I used to look forward to my son's birthday, but the event isn't nearly as much fun as it once was. The boy has caught on.
First birthdays are the best. One-year-olds have no idea what a birthday is, and no expectations mean no disappointments. You don't have to deck the walls with balloons and crepe-paper streamers. You aren't required to let a mob of unruly party guests drool ice cream, cake frosting, and assorted kid-juices all over your house. Nor must you chaperone them to one of those numbingly cute theme-pizzerias for the ugliest afternoon of your life.
Heck, when you get right down to it, you don't even have to shell out for birthday presents, because your yearling doesn't know what those are, either.
Should you feel compelled to observe the tradition, however, you can buy the kid a vacuum cleaner, a VCR, or a new refrigerator; slap some brightly colored ribbons on it; sing a few lively choruses of "Happy Birthday"; and go to bed confident that, by morning, Junior will have no memory whatsoever of his lavish "gift," the gala bash thrown in his honor ... or you, for that matter. Not only that, you'll be the proud owner of a band-new household appliance you never would have purchased for yourself.
Second birthdays are almost as nice. At that age, kids are just beginning to get the idea that there's something special about the occasion, but the concept of automatic gift-getting continues to elude them.
And since most 2-year-olds have yet to master the art of counting, one fabulous gift is just as exciting as a thousand. Even better, paper-bag puppets qualify as fabulous gifts.
If the birthday babe has developed an early knack for numbers, you can still save big dough by creating the optical illusion that he's being showered with treasures. It's easy. Just hand the child a paper-bag puppet, distract him ("Look! A squirrel!" works every time), snatch the puppet away, regain his attention, and give it to him again. After a few hours of this, any 2-year-old in the world would consider you generous to a fault.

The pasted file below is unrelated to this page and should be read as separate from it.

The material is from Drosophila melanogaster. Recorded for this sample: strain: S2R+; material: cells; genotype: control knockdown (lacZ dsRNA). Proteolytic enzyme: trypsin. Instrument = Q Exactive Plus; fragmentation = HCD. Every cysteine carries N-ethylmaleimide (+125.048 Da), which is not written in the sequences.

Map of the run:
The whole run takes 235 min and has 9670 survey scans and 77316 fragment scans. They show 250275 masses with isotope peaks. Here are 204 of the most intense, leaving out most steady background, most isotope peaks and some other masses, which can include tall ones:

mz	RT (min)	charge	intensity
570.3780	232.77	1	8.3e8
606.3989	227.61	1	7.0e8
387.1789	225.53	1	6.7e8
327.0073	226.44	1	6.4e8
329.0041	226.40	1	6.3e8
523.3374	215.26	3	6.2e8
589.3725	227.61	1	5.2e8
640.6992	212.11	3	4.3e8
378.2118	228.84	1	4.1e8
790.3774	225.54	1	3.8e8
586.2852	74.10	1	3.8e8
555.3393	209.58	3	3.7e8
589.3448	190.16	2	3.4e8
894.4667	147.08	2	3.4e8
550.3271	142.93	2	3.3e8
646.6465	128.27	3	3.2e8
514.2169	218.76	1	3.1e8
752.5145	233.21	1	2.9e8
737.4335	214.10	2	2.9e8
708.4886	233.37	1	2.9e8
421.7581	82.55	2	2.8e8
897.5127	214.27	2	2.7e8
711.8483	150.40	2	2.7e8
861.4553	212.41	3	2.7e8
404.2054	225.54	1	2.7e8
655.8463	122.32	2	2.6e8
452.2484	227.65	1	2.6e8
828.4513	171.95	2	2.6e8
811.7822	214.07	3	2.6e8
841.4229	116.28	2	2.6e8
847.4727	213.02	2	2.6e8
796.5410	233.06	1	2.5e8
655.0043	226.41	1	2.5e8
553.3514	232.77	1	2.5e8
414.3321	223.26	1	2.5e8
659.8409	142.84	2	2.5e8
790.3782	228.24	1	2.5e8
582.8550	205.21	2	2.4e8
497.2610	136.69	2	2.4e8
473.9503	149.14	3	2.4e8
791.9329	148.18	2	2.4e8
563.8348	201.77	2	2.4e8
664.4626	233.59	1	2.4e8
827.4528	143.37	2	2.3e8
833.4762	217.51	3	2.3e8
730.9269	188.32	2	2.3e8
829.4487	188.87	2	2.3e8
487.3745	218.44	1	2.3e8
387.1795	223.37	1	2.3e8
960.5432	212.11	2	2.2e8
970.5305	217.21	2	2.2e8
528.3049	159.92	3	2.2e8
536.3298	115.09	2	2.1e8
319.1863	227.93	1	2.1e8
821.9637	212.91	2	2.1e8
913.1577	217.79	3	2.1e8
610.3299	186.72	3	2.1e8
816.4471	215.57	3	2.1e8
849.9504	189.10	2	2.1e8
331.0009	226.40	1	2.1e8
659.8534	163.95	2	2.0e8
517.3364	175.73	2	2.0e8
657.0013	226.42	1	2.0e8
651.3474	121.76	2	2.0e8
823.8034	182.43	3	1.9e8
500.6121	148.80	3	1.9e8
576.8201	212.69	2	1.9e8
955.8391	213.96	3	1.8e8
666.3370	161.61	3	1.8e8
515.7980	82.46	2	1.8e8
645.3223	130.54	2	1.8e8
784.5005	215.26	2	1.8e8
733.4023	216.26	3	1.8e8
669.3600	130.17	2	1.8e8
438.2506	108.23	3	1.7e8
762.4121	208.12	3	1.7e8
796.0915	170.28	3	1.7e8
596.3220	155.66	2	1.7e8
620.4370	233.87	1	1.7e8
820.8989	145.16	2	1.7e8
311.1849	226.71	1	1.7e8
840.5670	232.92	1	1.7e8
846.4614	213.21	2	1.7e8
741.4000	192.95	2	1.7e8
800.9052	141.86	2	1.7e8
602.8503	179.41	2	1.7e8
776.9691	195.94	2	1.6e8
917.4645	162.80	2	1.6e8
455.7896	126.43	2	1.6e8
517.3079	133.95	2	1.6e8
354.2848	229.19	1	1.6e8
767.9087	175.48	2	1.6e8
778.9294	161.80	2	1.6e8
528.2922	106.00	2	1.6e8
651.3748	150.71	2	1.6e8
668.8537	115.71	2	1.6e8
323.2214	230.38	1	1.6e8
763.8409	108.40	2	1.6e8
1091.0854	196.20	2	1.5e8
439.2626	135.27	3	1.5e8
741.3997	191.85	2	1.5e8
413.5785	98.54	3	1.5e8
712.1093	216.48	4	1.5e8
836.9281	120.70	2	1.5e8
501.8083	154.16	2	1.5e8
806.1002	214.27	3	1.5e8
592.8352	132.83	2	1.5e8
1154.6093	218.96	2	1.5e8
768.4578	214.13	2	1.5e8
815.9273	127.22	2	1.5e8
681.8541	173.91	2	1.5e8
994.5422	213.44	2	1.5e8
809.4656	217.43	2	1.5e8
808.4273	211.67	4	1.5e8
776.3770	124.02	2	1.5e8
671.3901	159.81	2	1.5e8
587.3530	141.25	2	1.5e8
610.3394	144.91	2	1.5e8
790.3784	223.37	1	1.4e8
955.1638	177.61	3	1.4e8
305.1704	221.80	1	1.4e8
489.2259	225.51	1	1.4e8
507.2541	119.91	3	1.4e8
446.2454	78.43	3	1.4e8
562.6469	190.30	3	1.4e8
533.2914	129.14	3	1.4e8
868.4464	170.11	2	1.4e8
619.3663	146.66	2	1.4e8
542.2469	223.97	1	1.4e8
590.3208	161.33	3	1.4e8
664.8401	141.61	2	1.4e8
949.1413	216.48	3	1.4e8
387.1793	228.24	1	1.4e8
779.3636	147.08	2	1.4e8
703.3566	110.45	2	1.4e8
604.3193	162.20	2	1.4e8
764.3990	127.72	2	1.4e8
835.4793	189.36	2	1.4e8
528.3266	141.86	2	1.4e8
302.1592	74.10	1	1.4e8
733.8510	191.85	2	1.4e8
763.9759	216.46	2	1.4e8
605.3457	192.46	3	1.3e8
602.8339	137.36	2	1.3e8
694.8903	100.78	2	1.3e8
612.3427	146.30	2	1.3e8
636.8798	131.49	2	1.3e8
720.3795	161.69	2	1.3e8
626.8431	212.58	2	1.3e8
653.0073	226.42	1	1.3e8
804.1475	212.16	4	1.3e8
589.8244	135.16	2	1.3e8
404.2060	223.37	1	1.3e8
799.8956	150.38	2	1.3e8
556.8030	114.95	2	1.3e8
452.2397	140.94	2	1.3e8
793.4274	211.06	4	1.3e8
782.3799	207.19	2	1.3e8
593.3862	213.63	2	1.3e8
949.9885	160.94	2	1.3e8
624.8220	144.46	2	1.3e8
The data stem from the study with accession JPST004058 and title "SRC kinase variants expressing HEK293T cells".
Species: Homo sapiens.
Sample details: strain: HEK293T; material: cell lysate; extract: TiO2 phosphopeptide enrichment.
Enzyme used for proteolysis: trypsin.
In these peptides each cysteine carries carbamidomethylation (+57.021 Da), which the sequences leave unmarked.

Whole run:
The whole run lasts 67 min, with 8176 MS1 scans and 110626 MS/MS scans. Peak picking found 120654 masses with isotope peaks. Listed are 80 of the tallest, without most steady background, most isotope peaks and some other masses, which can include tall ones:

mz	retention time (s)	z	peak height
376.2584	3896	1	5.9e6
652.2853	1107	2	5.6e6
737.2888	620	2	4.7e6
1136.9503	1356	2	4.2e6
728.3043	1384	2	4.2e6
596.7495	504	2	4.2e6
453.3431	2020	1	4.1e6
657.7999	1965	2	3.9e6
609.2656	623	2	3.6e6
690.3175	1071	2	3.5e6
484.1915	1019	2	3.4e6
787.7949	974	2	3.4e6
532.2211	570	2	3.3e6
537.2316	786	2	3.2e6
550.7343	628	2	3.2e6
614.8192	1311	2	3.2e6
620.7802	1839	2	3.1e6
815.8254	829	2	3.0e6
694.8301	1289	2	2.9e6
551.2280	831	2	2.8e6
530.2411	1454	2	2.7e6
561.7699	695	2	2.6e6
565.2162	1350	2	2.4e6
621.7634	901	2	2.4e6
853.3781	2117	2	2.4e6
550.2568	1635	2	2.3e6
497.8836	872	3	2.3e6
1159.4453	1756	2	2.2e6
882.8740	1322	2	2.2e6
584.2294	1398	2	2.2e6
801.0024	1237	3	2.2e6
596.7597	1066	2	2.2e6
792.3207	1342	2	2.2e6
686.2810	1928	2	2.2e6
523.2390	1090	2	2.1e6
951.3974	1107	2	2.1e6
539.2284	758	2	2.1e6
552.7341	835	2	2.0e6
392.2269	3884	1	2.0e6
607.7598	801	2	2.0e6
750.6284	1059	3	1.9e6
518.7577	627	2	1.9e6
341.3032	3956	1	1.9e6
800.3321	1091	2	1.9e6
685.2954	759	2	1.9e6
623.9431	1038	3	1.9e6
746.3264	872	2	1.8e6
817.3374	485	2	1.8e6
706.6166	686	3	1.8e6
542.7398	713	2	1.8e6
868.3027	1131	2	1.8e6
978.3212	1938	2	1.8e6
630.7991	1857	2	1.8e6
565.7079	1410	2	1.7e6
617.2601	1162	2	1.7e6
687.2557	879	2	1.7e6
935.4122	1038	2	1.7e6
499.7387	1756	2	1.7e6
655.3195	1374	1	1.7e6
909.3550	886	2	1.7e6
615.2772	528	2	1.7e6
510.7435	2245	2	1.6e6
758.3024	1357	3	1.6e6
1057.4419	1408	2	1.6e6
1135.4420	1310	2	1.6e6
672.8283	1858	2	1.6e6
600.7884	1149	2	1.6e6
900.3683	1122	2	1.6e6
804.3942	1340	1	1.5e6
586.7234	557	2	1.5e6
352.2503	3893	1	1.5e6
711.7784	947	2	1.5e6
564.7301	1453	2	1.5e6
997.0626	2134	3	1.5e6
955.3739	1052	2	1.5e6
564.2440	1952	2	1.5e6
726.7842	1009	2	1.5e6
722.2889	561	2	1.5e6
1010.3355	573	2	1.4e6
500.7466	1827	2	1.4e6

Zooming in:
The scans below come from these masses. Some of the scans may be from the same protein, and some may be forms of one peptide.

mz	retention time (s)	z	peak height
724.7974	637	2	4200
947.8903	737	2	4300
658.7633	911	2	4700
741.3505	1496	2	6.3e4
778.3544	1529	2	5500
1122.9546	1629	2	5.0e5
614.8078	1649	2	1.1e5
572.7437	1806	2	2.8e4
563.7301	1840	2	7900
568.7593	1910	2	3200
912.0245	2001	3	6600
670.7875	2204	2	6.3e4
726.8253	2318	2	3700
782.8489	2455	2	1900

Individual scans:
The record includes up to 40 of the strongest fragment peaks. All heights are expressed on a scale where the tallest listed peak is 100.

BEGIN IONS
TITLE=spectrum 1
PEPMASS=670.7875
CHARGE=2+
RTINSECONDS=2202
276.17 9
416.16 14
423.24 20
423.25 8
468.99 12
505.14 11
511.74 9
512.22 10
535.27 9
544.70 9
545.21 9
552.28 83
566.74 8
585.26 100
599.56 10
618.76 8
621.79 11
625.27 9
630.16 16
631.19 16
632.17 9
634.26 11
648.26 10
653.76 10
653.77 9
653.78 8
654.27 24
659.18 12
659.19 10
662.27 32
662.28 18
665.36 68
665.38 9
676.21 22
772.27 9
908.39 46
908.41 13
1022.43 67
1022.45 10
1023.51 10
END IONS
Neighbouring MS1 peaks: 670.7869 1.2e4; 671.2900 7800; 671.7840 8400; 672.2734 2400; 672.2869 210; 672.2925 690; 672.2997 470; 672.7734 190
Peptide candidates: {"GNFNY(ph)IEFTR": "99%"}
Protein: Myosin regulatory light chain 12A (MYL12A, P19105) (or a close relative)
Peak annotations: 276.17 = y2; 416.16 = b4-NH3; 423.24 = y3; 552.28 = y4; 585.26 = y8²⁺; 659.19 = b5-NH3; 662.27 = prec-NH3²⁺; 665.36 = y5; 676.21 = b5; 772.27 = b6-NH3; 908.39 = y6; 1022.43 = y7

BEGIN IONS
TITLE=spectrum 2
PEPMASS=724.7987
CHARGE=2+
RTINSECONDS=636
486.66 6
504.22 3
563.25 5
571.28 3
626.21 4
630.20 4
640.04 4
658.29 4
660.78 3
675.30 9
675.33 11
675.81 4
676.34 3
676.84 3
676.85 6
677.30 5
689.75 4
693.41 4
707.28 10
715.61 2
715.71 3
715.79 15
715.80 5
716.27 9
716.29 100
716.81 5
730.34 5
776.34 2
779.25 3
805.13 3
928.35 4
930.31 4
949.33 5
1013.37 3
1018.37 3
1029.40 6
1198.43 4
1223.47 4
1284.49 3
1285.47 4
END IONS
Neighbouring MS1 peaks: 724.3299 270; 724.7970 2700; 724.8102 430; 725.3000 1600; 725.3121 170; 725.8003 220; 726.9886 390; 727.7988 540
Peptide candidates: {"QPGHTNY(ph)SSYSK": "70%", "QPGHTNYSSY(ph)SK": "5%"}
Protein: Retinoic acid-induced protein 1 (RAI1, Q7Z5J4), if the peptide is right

Regrettably, such deceptions don't work as well by the time Year Three rolls around. Thanks to his blabbermouth pals, the little man is now hip to the benefits to be wrung from this, his own, personal holiday. He knows how to count, he's aware that birthdays mean more stuff, and he expects the guest list to include every kid he ever met not only to guarantee a heavy payload of gifts, but also to show them all the neat, new plastic junk he owns and they don't.
Although these discoveries take a good deal of fun out of the proceedings, parents continue to have an advantage because even the sharpest 3-year-olds aren't real bright. It's tricky, but if you make a huge fuss over whatever horribly lame or practical gift it is you're trying to palm off on them, most youngsters this age can be convinced they've struck the mother lode.
"WOW! Look what you got! I don't believe it! A whole bag of socks! Ooooooh, you're so lucky. You must be a very special boy to get a whole bag of socks for your birthday! Gosh, do you think I could borrow a pair of those wonderful socks one day?"
Don't worry about overdoing it. You can't. It will be another five or six months before your offspring will begin to suspect that you're untrustworthy, and at least one year before he's absolutely certain of it.
My son, alas, has long since reached the age where he approaches the big day like a seasoned pro. Now a full-fledged material boy, he knows there will be a party and that he'll bag several tons of merchandise whether he's good, naughty, or suddenly gets the urge to become a serial killer.
He can spot fake grown-up excitement faster than he can locate the toy section in a department store.
He's fully prepared to make Mommy and Daddy's life miserable if they don't deliver exactly what he's ordered.
And anyone who shows up at the festivities with a vacuum cleaner, a paper-bag puppet, or a bag of socks is begging to be struck from the "God bless" list at the end of the nightly prayers.
Ah, well. He's my son, it's his birthday, and I wouldn't dream of cheating him out of it.
Not until he starts demanding to celebrate at a theme-pizzeria, anyway.